The frenzies of Nomination Day are over, but there is still almost a week to the next draw on Friday coming, as to who will be doing what with whom for the looming elections.
The official word is that those contesting the March 2 elections have until Friday, to decide where they stand. That is, to go alone, if they got past January 10, Nomination Day or, if they will join forces with another political group, or umbrella body of groups.
In essence, matters come to this: to be a part of a coalition or not to be a part of any such political convenience.
After some false starts, stops and restarts a baker’s dozen remains. In many respects, more than a few of them qualify easily to be the dirty segment of a round dozen, given their checkered histories. Who can they lead? Who will consent to governance by them? How will they endure, given they struggled to get past Nomination Day? The word swirling around is that they have to blend into coalitions.
In recent times, with an eye on local political history relative to coalitions, such a move has suddenly transformed into the dirtiest word in Guyana’s political dictionary. It is now found more disturbing than corruption or racism.
Hats are doffed and congratulations offered to those swearing publicly of sticking faithfully to a ‘No coalition’ mantra, come whatever may. And just as quickly, this being Guyana, there should be replacing of headgear for fear of catching pneumonia from the political viruses that flourish around here. This is said, because coalition is enjoying a rebirth.
As catchy lines go, ‘no coalition’ had a certain ring to it. It can only be appreciated, given what we have had, and with more of the same promised from those ill-fated partnerships. What is disconcerting is the narrowness of the scope of the no coalition commitment. Because there now come realities that prompt to the point of the first uncomfortable truth.
To a large extent, the newcomers have nicely articulated intentions and nice (sometimes) contexts. But they are new to the politics and need a helping hand to get off the ground; many helping hands are required to keep each new group going.
As is well known, politics is an expensive undertaking. Their funding is going to have to come from somewhere. From somewhere means someone; and those very generous hands open the door to mischief. It does not bode well for the electorate and larger citizenry of this society.
When cash is accepted directly-or indirectly through a merged group-then it is the usual story of the goose of Guyana cooked, to the loss of the populace.
Look around and there is no self-funding Ross Perot from way back, or a Michael Bloomberg, of current US presidential aspirations. Therefore, it is believed that political funding, for whatever purpose in whatever amounts, will have to come from strangers and unknowns, among others.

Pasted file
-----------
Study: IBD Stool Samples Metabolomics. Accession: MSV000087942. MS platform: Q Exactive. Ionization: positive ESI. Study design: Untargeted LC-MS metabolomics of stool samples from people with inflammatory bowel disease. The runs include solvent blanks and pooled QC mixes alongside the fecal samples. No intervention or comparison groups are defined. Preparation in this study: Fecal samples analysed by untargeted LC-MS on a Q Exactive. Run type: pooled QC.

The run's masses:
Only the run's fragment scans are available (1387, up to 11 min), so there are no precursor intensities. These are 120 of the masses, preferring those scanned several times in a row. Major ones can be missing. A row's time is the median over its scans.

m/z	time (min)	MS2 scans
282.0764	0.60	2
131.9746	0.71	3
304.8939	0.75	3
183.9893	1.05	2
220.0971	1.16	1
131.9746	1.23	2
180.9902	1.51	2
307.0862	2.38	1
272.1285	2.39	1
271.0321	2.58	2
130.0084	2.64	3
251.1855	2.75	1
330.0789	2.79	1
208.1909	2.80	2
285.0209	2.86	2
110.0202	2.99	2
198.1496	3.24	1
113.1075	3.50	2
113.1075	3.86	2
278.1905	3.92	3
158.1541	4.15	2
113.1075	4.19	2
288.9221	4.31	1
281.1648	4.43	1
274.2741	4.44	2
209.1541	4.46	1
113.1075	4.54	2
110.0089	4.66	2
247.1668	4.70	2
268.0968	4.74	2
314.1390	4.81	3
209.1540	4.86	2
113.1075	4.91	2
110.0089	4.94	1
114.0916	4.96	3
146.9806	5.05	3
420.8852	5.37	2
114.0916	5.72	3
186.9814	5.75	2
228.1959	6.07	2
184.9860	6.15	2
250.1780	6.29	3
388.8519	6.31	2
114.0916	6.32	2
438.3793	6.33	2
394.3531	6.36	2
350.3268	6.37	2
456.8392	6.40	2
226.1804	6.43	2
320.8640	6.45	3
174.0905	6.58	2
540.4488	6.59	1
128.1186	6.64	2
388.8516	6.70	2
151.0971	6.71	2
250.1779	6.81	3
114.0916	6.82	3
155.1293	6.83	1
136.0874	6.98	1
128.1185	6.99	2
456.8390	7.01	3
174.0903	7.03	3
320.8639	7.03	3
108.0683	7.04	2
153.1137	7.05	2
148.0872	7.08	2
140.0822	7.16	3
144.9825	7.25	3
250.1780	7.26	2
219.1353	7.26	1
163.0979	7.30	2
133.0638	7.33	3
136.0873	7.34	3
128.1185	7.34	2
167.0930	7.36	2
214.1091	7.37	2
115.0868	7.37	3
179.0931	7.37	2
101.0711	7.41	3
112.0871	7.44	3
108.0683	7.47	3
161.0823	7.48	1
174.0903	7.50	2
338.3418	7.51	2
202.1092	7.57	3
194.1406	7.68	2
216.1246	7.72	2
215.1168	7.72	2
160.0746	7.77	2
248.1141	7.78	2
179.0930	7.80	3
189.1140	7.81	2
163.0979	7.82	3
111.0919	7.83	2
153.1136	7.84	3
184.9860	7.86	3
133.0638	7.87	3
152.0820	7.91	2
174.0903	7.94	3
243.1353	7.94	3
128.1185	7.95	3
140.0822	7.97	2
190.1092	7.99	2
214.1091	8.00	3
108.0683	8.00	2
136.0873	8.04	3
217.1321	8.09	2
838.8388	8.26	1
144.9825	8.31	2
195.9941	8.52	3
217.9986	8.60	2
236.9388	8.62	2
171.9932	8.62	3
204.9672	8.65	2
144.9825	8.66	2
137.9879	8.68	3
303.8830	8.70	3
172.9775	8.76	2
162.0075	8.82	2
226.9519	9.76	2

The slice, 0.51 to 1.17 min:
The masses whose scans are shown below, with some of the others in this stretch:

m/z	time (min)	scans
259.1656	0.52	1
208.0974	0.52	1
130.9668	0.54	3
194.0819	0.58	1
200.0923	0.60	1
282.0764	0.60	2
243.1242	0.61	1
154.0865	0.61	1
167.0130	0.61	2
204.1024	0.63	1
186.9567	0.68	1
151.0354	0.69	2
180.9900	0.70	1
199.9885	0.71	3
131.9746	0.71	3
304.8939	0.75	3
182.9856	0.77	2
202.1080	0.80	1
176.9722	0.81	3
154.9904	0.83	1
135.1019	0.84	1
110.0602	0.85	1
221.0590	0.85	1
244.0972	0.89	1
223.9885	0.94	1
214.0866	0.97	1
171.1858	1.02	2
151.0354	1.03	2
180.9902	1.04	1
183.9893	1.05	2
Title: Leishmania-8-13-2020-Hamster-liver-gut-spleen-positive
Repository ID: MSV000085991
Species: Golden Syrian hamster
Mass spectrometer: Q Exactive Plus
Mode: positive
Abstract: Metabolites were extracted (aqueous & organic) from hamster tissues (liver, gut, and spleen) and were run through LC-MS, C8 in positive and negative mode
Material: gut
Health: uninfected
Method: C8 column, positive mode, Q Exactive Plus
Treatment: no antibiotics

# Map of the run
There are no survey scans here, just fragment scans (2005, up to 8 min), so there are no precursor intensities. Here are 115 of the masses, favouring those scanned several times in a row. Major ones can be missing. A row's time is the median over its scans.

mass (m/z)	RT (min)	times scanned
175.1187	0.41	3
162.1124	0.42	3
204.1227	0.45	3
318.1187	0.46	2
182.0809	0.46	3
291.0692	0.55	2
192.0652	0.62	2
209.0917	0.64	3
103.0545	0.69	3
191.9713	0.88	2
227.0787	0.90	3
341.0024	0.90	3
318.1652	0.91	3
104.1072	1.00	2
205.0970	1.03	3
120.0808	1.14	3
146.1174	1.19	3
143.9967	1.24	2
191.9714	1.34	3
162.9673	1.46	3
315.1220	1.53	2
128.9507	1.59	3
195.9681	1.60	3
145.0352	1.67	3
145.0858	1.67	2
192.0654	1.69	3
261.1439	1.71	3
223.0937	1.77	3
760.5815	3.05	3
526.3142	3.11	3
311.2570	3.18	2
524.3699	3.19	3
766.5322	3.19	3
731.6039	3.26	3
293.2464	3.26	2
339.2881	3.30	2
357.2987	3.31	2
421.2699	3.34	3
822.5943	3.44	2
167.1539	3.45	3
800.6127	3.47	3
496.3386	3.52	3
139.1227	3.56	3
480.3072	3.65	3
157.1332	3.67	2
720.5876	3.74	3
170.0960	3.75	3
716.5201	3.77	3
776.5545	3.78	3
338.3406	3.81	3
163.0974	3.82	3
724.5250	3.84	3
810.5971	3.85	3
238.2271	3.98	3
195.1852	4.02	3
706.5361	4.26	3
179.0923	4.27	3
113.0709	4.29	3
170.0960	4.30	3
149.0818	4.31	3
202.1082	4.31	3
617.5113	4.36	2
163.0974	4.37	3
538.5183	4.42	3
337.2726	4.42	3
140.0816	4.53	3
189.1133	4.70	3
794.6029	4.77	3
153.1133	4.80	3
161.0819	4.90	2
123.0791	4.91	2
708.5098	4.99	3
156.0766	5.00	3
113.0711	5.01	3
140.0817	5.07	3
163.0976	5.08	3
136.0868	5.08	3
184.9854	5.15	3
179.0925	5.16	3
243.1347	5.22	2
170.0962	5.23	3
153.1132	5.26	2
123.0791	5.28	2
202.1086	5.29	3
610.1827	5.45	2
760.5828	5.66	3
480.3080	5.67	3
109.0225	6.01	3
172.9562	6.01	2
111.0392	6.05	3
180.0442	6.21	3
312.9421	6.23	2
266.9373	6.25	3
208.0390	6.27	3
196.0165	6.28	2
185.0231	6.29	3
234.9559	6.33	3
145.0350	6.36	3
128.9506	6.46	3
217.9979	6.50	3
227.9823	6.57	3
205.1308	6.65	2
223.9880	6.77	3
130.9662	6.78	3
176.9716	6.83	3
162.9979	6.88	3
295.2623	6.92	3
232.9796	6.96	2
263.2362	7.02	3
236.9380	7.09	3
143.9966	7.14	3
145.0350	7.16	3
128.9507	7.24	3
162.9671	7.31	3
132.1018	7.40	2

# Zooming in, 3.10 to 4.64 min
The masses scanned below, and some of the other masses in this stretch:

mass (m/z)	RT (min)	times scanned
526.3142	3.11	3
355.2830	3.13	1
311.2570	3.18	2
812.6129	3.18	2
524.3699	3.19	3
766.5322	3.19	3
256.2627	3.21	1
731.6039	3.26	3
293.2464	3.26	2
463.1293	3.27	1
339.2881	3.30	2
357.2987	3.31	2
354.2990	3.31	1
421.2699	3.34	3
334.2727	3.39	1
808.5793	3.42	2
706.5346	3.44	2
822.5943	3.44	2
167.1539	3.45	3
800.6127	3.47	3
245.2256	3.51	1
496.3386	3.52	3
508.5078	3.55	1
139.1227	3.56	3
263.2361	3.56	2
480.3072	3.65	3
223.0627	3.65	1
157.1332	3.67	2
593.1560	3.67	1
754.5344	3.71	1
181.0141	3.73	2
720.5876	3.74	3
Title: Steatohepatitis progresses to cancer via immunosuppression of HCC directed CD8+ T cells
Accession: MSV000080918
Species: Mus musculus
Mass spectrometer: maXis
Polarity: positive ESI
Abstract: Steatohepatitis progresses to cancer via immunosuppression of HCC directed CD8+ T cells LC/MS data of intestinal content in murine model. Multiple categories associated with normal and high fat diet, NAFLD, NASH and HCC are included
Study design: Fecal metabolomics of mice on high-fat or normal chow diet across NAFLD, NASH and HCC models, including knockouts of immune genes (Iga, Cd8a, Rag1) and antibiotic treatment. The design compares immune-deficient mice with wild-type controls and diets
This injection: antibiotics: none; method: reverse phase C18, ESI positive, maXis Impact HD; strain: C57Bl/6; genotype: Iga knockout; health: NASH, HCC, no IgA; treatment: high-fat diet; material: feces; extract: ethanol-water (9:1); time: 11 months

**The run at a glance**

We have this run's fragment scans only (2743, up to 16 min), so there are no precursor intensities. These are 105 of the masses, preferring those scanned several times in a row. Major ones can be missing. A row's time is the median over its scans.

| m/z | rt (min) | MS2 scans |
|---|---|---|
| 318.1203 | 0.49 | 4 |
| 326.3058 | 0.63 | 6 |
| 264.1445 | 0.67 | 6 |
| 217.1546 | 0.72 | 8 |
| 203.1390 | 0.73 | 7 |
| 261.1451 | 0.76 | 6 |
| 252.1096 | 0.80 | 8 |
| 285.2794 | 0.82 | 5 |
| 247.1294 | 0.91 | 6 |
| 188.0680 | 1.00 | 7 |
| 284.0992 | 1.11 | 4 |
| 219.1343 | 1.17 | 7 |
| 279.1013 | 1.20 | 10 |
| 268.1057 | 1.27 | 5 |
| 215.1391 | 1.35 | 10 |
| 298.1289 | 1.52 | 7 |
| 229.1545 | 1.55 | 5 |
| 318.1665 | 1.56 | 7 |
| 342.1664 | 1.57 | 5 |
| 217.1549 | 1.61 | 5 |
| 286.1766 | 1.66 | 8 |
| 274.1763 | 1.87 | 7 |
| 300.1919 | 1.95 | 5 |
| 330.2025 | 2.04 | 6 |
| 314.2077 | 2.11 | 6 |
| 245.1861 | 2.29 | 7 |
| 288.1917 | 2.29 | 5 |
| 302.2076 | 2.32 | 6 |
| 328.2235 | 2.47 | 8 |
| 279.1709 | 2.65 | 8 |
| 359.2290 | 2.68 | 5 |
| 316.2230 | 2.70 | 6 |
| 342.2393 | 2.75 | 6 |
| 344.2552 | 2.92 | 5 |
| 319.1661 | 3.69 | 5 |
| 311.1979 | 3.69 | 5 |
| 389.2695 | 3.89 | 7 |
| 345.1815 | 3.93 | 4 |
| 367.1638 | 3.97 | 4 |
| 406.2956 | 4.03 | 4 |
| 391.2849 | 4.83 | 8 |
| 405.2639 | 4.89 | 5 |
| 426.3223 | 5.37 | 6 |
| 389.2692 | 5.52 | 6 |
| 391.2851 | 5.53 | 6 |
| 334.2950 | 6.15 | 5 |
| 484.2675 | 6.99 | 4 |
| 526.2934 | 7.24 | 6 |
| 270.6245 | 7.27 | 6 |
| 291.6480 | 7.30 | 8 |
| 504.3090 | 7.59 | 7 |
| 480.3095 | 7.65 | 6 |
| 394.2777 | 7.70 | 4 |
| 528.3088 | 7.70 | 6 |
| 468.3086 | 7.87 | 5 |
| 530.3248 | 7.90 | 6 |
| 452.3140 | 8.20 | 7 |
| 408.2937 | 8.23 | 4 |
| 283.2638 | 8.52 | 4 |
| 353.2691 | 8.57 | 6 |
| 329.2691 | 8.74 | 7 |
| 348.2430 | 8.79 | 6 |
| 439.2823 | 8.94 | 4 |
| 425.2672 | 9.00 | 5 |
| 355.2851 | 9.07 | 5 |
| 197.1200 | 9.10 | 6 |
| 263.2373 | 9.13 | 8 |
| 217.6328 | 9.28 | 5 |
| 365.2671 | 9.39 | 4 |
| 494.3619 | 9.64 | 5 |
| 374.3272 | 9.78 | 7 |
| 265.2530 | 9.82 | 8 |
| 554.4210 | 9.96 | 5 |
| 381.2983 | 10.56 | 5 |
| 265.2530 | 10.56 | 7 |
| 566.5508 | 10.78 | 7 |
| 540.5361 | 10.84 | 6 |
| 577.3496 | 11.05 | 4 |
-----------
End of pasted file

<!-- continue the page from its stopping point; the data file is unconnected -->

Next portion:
The catch is that those who give cash in support of political hopefuls are not about charity. This holds true, whether the donations are to ruling governors, promising challengers, or aspiring acolytes. The donors are looking for something down the line. The bigger the contribution, the bigger the expectation, through what is the political physics and mathematics of financial support. Groups that are short of cash must compromise.
So, though no coalition resonates, it can be undermined and rendered moot by the many nefarious forces that operate best in the shroud and secrecy of darkness. For the doubtful, we suggest reacquainting with those political cum financial arrangements that left Guyanese holding the bag.
There is that hotel by the ocean; that bridge all the way out there, sometimes out of sight, but with locals always left empty handed. And if those are tough to swallow, there are those other questionable deals that were finalized under the NICIL umbrella.
The point is those who benefited handsomely were owed; those were the paybacks for their prior generosities to involved political partners and conspirators. The beneficiaries were not poor people, who do not count, but powerful movers and shakers who matter.
Aside from financing, there is the second issue of counting, as in the numbers. Other than for two or three of the smaller groups, the numbers to extend presence are just not there. They may rail and rant impressively, but very few voters are biting or buying, most of them are going nowhere. Hence, the sudden talk about coalescing regains life.
It was encouraging, while it lasted, to have heard those fashionable declarations of ‘no coalition’ under any circumstances.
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